Eric Davis: Democrats made big election gains
As fuller results from last week’s elections are received, the magnitude of Democratic success is becoming more apparent.
Democratic candidates now appear poised to gain close to 40 seats in the House, which would give the Democrats 235 House seats to the Republicans’ 200. This would represent the largest Democratic seat gain in a midterm election since 1974, an election held less than three months after Richard Nixon resigned from the presidency over Watergate.
Democrats picked up the governors’ offices in at least seven states. This is the largest gain of governorships by any party in a midterm election since 1994. When the new governors are sworn in, Democrats will hold between 23 and 25 of them, depending on the outcomes in Florida and Georgia.
Democrats also gained four attorney general positions. As of January, there will be Democratic attorneys general in 27 states. This is important, because state attorneys general are increasingly filing legal challenges to actions of the Trump Administration.
Nationally, more than 300 Republican state legislators lost their seats. Democrats were able to flip the majority in seven state legislative chambers.
The voters in four states approved referenda taking redistricting for congressional and state legislative seats out of the hands of legislators, and giving it to independent commissions. When the next round of congressional redistricting takes place following the 2020 census, for the House to be elected in 2022, 12 states will be using the commission system to draw district lines. At the margin, this change may result in 5 to 10 additional Democratic seats in the House nationwide, as Republican gerrymanders are replaced with fairer commission-drawn maps.
Here in Vermont, Democrats also made gains. Democrats hold five of the six statewide offices. Phil Scott is the first Republican governor in the modern era of Vermont politics (since 1962) to have no Republican colleagues in any of the other statewide elected positions. The last Republican other than Scott to have won a statewide office in Vermont was Auditor Tom Salmon in 2010. Salmon started as a Democrat, switched parties, and was re-elected as a Republican for his final term as auditor.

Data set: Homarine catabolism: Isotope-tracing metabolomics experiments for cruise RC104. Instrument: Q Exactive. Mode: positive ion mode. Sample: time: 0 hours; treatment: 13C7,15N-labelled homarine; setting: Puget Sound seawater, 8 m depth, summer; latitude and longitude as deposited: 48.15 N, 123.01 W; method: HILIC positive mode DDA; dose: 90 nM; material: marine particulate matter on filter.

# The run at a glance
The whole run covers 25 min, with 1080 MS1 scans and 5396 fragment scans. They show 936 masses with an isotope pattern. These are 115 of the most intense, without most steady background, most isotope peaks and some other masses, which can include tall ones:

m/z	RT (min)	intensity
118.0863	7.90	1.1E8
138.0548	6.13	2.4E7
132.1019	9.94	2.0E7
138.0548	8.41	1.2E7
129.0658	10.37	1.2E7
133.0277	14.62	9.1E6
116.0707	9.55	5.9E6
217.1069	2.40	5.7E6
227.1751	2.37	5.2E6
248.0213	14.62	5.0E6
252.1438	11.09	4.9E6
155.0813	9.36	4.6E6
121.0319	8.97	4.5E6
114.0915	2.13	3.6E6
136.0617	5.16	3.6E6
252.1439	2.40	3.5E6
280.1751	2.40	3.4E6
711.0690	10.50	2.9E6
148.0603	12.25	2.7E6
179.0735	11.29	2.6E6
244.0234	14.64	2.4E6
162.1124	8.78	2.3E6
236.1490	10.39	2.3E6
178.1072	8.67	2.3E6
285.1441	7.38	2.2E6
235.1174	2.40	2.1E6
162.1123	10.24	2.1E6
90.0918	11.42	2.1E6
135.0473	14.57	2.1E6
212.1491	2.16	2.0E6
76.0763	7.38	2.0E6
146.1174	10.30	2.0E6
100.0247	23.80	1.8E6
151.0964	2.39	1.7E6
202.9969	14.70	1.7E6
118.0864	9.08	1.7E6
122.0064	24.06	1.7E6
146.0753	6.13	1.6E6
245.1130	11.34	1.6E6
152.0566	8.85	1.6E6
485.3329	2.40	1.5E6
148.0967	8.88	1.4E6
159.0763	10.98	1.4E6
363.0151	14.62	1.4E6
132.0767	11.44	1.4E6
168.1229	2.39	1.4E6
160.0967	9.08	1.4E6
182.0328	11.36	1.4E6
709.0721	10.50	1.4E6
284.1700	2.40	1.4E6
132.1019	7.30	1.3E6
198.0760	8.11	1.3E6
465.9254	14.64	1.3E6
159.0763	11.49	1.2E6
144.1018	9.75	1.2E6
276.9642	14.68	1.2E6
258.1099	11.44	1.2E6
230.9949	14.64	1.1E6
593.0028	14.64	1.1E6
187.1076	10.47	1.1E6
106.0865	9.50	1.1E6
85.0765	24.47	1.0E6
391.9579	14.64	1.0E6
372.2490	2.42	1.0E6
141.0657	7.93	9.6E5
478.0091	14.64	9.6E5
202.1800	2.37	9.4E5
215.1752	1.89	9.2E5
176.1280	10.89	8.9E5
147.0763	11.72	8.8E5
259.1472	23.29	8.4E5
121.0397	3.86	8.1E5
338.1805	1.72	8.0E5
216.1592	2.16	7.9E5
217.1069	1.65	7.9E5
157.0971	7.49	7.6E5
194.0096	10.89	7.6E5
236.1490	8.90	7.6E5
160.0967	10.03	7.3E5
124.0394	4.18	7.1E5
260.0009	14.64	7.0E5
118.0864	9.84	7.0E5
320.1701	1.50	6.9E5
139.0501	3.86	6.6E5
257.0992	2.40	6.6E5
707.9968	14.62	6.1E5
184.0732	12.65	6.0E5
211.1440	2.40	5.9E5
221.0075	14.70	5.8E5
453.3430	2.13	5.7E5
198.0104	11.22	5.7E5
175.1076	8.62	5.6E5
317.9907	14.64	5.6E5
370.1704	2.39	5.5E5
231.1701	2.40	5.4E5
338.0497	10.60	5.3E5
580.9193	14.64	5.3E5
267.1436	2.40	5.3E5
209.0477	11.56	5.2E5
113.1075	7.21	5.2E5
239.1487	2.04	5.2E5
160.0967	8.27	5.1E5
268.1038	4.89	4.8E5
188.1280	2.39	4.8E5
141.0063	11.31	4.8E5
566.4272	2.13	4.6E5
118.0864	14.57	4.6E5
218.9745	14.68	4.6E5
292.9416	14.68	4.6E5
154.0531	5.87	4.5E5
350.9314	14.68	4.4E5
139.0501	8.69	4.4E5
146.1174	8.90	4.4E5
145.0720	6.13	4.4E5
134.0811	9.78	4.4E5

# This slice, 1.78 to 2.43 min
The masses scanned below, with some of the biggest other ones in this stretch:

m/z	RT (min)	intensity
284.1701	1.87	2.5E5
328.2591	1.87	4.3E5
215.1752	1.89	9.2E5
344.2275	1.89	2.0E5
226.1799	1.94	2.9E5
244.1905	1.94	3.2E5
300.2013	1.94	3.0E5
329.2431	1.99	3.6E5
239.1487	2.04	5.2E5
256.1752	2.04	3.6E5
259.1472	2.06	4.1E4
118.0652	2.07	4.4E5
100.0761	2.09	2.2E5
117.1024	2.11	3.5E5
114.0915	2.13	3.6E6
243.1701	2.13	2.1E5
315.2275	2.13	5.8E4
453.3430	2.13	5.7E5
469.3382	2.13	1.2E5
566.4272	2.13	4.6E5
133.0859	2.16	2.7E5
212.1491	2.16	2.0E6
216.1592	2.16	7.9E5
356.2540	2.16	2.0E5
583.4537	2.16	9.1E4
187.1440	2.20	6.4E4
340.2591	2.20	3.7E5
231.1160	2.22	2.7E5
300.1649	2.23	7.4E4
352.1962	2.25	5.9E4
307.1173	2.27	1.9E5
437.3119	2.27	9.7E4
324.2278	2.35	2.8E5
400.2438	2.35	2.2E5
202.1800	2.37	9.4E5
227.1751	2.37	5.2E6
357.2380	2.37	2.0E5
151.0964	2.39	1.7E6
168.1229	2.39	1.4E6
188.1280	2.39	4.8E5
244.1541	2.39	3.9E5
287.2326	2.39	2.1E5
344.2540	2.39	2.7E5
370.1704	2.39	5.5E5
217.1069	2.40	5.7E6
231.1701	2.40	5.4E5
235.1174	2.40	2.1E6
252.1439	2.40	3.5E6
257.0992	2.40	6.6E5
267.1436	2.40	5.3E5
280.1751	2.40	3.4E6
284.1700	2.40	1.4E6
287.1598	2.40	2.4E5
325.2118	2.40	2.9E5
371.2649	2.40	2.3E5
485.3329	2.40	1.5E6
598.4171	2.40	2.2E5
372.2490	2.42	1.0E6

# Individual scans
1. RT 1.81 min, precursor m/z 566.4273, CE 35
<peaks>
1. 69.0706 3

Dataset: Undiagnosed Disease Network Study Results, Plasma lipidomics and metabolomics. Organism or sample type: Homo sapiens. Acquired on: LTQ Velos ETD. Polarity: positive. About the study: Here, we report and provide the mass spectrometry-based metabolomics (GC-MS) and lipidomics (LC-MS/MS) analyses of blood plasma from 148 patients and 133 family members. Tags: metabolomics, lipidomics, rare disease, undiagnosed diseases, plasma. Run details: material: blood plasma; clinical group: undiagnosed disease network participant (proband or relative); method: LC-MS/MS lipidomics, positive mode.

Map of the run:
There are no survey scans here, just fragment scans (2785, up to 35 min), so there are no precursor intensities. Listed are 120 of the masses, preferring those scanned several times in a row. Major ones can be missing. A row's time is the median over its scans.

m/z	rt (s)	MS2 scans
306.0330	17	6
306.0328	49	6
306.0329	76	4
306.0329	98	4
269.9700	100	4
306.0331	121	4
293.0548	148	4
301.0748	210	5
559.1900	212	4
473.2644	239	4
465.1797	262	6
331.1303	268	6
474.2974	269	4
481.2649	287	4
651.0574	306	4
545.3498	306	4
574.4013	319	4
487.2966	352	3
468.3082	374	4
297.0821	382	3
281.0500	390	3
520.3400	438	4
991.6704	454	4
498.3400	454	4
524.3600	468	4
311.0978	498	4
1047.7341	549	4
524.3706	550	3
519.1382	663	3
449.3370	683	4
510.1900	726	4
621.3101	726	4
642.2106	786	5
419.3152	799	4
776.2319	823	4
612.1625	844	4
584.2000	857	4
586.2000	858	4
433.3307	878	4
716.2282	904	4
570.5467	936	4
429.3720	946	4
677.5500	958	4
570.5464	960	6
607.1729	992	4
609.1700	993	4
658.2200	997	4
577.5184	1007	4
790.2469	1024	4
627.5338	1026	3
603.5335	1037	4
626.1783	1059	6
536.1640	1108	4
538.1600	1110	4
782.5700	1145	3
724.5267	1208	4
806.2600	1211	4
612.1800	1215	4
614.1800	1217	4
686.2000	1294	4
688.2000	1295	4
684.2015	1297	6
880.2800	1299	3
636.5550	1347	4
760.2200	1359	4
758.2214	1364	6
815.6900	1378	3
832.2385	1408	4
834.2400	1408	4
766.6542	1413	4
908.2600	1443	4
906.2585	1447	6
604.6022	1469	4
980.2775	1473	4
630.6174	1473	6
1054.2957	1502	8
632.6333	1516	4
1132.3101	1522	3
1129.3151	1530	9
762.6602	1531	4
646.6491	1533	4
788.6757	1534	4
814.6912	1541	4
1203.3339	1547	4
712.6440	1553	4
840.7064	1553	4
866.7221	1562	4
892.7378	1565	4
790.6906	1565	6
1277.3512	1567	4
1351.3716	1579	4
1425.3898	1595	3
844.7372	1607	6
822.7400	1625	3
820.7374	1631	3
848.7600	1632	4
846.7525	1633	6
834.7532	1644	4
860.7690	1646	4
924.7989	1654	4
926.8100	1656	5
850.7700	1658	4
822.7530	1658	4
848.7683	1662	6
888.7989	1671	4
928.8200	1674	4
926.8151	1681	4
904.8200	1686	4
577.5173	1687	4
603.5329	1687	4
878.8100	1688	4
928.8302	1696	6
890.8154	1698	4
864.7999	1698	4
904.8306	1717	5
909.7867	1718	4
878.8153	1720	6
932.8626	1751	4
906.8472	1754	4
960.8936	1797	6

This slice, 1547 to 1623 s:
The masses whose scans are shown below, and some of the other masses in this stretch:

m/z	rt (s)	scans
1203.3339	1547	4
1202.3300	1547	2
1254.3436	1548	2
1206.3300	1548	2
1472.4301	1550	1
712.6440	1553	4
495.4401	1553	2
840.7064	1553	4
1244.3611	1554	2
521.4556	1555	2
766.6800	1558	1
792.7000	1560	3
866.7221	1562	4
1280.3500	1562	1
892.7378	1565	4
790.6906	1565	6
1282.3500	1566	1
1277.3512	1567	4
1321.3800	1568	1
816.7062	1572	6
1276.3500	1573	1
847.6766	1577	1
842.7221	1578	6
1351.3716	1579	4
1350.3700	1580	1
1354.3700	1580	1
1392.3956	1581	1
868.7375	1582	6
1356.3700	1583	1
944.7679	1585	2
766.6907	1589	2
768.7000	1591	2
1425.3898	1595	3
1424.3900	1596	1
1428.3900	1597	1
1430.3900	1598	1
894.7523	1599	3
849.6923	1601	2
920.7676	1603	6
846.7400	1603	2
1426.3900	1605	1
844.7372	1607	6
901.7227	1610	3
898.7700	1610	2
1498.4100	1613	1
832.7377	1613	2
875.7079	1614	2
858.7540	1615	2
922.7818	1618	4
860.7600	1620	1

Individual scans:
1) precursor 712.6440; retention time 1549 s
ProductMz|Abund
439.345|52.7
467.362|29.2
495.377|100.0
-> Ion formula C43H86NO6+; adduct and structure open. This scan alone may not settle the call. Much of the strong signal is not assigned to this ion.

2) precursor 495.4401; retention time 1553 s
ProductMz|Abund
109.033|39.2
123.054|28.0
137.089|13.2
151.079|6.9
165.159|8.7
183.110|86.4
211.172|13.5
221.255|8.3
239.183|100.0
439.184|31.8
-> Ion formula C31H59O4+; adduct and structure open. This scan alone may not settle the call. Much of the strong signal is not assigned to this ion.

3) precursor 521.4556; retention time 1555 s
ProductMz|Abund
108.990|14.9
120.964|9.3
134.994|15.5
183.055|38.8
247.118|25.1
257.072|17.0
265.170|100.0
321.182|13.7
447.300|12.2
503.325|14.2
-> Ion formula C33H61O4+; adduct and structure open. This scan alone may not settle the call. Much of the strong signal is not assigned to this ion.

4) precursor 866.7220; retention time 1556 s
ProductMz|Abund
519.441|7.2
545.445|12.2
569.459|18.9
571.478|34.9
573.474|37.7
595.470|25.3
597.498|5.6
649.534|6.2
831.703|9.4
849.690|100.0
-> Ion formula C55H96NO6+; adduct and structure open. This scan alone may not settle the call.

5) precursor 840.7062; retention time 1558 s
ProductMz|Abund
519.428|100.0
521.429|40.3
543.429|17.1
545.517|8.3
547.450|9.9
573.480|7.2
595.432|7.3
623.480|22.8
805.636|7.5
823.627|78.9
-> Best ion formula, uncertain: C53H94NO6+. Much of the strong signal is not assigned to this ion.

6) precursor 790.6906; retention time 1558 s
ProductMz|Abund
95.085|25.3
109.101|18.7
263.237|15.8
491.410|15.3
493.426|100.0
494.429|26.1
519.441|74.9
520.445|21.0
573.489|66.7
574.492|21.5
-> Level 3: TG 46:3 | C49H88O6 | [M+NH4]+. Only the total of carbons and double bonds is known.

Both chambers of the Vermont Legislature have what are, at least on paper, veto-proof supermajorities, with 102 Democrats and Progressives in the 150-member House, and 24 Democrats and Progressives in the 30-member Senate. The small number of Republicans in the lower statewide offices and in the Legislature means the GOP will have a difficult time recruiting politically experienced candidates for future statewide contests.
However, last week’s results also give national Republicans hope for the future. The equality-of-state-representation principle governing the U.S. Senate means that the GOP could retain a Senate majority for some time by continuing to win Senate seats in small, rural, and conservative states. This year, Democratic Senate candidates nationwide won 58 percent of all votes cast for senators, but lost seats because of Republican victories in smaller states.
Similarly, the design of the Electoral College could enable President Trump to win a second term in 2020 even while losing the popular vote. Trump’s Democratic opponent could run up huge popular vote majorities in California and New York, and substantial majorities in Illinois, Maryland and Massachusetts, while Trump wins re-election by winning narrow pluralities in states such as Florida, Michigan, North Carolina, Ohio, Pennsylvania and Wisconsin.
One of the Democrats’ biggest challenges for 2020 will be nominating a candidate who could expand the electoral vote map by being competitive in some states that have voted consistently Republican in recent presidential elections. Two examples of such states are Arizona and Georgia, both of which are undergoing demographic changes — a younger, more educated, and more diverse electorate — that could benefit the 2020 Democratic presidential candidate.
Eric L. Davis is professor emeritus of political science at Middlebury College.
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